How I Create a New Ruby on Rails Project

How I Create a New Ruby on Rails Project

In this article you’ll see how I like to create a new Ruby on Rails project with all the dependencies isolated nicely.

You can either watch the video or follow the instructions in the article.

Install Ruby

I’ve grown accustomed to RVM, and so I’m going to show you how to install Ruby using RVM.

The reason I’m using RVM is because it makes it easy to switch from one project to the next, and have all the dependencies in a separate folder that is specific to that project.

To get that, I always use a separate gemset for each project.

If you are on a mac, you can just copy paste these two lines into your terminal (see the RVM install page and the post install configuration section for more info).

$ gpg --keyserver hkp://keys.gnupg.net --recv-keys 409B6B1796C275462A1703113804BB82D39DC0E3 7D2BAF1CF37B13E2069D6956105BD0E739499BDB
$ \curl -sSL https://get.rvm.io | bash -s stable

Once that’s done, installing a version of Ruby is so easy.

$ rvm install 2.5.1
$ rvm use 2.1.1
$ ruby -v

You should see something like ruby 2.5.1p57 (2018-03-29 revision 63029) [x86_64-darwin17].

And if you want to make that version of Ruby the default, you can use the --default flag.

$ rvm --default use 2.5.1

You can check out the list ruby versions you have installed with rvm list.

Create an RVM gemset

To keep your gems together, you can create gemsets. Like I said previously, I like to use on gemset per project. Here’s how you do that.

$ rvm gemset create my_cool_app
ruby-2.5.1 - #gemset created /Users/cezar/.rvm/gems/ruby-2.5.1@my_cool_app
ruby-2.5.1 - #generating my_cool_app wrappers........

And to use that gemset you use this.

$ rvm 2.5.1@my_cool_app
Using /Users/cezar/.rvm/gems/ruby-2.5.1 with gemset my_cool_app

You can confirm that with rvm gemset list. It will mark the current gemset with a => sign.

Install Ruby on Rails

Just because I like to keep all the dependencies separate for each project, I like to start with a fresh gemset.

$ cd ~/Work
$ rvm use 2.5.1@my_cool_app --create
$ gem install rails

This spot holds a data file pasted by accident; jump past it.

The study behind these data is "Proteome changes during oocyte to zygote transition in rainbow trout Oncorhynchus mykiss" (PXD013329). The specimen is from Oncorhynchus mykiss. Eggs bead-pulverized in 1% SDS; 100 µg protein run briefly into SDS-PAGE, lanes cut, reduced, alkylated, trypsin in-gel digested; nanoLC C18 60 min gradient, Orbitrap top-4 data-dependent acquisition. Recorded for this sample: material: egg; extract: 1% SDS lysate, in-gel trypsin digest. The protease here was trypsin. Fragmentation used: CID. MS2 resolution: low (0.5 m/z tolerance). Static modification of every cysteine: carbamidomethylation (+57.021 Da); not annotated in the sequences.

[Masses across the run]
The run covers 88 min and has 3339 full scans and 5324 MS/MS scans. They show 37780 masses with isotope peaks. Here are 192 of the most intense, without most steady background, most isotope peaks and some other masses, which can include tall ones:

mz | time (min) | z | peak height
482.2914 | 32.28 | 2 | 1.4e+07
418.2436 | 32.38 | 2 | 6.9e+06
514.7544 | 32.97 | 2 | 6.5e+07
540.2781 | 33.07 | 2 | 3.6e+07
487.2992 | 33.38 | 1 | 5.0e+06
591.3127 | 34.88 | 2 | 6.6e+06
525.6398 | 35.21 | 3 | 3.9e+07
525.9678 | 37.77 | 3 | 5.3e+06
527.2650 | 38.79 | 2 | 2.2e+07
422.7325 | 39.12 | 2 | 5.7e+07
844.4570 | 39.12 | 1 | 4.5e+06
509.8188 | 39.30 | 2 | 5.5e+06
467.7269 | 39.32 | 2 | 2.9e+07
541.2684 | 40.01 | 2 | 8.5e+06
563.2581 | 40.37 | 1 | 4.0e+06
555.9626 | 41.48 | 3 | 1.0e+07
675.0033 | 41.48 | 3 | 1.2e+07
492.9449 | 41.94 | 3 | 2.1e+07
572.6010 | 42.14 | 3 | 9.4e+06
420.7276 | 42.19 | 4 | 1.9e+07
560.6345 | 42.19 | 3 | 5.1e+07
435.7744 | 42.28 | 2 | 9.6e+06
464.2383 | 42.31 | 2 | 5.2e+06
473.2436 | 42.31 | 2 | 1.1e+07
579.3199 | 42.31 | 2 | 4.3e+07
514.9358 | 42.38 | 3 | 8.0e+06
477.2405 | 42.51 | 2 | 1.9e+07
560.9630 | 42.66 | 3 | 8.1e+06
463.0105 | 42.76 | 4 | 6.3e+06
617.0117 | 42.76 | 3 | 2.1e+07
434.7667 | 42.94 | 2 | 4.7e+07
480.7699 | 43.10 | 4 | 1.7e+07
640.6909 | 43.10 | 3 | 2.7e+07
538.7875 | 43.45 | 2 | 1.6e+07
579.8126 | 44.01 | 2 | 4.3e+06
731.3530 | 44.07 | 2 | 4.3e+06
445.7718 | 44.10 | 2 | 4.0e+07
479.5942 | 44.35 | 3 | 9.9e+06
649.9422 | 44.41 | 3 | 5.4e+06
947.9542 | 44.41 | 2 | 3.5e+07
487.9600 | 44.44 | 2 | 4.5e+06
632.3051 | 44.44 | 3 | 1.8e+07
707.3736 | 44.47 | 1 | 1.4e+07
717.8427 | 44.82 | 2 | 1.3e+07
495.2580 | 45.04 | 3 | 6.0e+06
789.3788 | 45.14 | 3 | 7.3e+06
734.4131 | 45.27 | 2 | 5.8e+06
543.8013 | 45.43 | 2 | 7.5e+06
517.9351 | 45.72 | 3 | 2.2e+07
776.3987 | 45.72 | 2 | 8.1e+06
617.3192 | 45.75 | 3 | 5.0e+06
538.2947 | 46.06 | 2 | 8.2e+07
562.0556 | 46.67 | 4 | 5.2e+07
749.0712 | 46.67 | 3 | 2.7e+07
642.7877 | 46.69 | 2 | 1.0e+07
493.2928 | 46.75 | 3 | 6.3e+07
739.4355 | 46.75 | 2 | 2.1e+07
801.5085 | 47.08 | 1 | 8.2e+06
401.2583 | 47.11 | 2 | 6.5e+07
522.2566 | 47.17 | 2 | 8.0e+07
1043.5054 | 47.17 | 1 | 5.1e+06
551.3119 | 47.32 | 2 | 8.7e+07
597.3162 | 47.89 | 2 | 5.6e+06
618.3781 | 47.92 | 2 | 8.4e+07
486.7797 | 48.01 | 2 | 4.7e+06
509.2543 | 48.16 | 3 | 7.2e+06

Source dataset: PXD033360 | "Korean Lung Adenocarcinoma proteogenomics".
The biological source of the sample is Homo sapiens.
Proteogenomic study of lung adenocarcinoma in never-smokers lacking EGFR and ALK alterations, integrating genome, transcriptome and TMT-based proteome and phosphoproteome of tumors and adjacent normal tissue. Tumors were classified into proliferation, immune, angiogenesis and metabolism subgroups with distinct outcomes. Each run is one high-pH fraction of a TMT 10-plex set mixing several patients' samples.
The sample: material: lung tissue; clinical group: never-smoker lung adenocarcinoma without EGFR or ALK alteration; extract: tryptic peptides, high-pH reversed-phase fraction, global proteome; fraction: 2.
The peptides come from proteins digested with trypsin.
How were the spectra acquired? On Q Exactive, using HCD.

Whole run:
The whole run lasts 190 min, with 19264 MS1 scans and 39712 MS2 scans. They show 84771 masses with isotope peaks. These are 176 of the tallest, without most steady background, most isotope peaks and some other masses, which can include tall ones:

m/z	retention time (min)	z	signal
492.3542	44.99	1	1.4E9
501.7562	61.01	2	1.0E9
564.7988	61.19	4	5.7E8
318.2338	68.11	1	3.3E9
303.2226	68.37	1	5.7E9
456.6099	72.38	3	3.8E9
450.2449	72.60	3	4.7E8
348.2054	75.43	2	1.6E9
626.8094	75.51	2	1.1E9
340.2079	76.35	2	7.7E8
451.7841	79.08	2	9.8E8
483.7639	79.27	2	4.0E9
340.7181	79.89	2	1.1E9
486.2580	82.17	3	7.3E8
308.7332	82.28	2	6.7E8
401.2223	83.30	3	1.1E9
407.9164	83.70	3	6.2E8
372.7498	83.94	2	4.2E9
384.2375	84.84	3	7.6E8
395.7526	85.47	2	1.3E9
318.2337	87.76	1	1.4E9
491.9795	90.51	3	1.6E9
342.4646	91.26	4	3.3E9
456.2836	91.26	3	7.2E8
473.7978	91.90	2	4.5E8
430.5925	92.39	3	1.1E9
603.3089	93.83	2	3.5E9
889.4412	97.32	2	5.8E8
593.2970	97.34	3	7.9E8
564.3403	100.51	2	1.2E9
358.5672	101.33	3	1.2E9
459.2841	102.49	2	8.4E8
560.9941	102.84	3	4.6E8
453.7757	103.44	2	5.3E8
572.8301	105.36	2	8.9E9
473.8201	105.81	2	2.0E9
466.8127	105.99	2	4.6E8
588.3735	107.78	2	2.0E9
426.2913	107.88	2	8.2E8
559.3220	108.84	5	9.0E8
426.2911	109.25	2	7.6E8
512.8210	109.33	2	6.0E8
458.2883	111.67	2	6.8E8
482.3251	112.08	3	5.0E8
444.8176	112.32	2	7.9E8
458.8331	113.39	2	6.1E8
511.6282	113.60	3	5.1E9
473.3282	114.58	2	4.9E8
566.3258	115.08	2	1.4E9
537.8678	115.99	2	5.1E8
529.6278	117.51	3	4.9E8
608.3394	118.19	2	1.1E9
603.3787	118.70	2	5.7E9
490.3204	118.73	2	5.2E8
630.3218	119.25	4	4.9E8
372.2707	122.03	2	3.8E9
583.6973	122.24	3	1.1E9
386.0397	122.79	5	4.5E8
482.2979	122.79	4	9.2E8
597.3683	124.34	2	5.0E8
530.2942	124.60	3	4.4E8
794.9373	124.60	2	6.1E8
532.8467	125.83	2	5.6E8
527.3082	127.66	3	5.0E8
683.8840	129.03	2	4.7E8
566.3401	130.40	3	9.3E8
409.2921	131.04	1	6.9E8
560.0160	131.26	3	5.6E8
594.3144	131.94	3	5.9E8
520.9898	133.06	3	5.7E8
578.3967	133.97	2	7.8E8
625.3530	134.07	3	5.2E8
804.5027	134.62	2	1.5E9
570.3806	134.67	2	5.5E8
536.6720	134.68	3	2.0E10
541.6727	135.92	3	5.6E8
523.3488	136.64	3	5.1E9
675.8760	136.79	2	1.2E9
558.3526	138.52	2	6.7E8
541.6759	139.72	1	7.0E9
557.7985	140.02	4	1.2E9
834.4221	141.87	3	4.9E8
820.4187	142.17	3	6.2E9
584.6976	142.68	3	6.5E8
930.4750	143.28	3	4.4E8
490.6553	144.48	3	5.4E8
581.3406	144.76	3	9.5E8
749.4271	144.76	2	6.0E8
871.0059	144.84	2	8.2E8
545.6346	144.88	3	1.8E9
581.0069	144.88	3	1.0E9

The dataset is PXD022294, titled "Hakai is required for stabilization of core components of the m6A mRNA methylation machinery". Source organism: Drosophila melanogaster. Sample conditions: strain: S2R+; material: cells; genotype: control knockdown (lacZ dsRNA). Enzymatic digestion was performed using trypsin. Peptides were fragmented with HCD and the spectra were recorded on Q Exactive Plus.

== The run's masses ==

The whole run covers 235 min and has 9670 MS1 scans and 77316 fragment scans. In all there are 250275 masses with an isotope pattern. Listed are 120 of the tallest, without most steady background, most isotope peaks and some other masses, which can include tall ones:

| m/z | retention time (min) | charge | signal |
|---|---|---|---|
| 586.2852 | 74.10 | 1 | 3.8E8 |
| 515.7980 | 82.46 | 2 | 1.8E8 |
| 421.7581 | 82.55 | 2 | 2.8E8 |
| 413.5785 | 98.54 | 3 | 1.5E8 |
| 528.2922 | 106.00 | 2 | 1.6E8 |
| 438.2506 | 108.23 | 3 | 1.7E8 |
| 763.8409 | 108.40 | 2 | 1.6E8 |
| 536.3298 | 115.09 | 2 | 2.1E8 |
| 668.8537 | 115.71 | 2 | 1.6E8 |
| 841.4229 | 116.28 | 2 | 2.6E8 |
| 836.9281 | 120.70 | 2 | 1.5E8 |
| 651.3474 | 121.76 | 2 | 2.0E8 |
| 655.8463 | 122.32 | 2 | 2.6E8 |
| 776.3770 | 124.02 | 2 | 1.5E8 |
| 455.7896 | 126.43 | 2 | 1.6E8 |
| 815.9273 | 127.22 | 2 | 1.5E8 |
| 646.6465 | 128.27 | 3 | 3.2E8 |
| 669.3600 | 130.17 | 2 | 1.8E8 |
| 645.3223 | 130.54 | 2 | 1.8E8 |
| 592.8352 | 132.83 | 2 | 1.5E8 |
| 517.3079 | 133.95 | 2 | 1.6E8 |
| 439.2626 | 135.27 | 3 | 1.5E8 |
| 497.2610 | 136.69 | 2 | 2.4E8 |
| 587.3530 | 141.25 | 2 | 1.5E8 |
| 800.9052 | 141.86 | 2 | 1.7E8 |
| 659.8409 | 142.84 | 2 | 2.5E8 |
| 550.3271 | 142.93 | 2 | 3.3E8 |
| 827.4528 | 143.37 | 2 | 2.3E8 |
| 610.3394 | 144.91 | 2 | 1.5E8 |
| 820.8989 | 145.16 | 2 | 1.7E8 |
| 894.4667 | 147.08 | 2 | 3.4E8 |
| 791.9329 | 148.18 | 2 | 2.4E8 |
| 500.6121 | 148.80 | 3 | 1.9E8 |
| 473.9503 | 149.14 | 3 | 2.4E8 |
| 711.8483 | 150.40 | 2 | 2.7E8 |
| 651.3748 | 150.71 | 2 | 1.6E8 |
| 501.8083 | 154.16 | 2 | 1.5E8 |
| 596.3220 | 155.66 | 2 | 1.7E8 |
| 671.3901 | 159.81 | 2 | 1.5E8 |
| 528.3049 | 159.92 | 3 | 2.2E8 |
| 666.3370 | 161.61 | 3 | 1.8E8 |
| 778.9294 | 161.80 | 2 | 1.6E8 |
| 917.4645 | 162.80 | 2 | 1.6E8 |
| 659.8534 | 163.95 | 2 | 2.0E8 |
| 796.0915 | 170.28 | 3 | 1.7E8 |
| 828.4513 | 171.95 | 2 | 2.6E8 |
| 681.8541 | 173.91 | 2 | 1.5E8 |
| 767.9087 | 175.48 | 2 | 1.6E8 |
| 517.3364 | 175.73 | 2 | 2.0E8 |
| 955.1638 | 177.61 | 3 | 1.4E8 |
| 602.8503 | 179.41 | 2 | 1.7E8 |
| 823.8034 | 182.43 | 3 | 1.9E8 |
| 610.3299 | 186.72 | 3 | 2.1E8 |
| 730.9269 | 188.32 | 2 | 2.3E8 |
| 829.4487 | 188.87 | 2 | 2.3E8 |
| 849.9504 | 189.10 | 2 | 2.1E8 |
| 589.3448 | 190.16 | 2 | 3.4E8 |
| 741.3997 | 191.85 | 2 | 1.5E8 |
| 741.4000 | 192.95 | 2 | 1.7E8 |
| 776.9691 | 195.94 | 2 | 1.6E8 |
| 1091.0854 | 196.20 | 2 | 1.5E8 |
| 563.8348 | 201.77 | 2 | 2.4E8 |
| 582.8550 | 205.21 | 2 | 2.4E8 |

As you can see, that’s another way of creating the gemset if it doesn’t exist.

How to create a new Ruby on Rails project

Now that you have the latest version of Ruby, and the latest version of Rails, you can go ahead and create your project.

$ rails new my_cool_app --skip-test --skip-bundle --database=postgresql

I like to use RSpec instead of Minitest, and I also like to skip the initial bundle install because there are a few more tweaks I need to make before installing all the gems.

Copy the database config file

The config/database.yml file should not be staged into your version controll system, because it’s going to be different for every developer (unless you’re using Docker or something similar).

So I first make a copy that will be staged as an example config, and then I edit my own version.

$ cp config/database.yml config/database.yml.example

Don’t forget to add config/database.yml to your .gitignore file.

Install the gems

Now it’s time to install all the gems.

$ bundle install

Migrate the database

You’ll want to run rails db:migrate at this point so it creates your development and test databases.

Install complete

This marks the basic install as complete. But I’m not done setting everything up.

I’ll still need to create a repository on Github, and configure my testing tools.

Install RSpec

As a personal preference, I like to use Cucumber and RSpec for testing my Ruby on Rails apps.

First thing is to add RSpec. Add the gem to the development and test environments like so.

group :development, :test do
  gem 'byebug', platforms: [:mri, :mingw, :x64_mingw]
  gem 'rspec-rails', '~> 3.7'
end

Then, run the bundle command.

$ bundle
$ rails g rspec:install

This last command will generate all the files you need for RSpec to run.

Adding Cucumber

Go to your Gemfile and add these two lines to the test group. Then run the bundle command again.

group :test do
  gem 'cucumber-rails', require: false
  gem 'database_cleaner'
end

You also need to setup Cucumber by generating it’s config files.

rails g cucumber:install

What those lines above do is they add the cucumber-rails and database_cleaner gems to your project. DatabaseCleaner is a gem that will help with cleaning our database before each test run so that we always start with nothing in our database. Starting with a clean db before each test is a good thing because we can create our testing environment on the fly and we’re able to simulate different scenarios (let me know if you want to read more on the subject).

And to install Cucumber into our project do:

$ bundle install
$ rails generate cucumber:install

Conclusion

This is how I create a Ruby on Rails project from scratch.

Because I use Test Driven Development (TDD), I consider RSpec and Cucumber to be non optional requirements.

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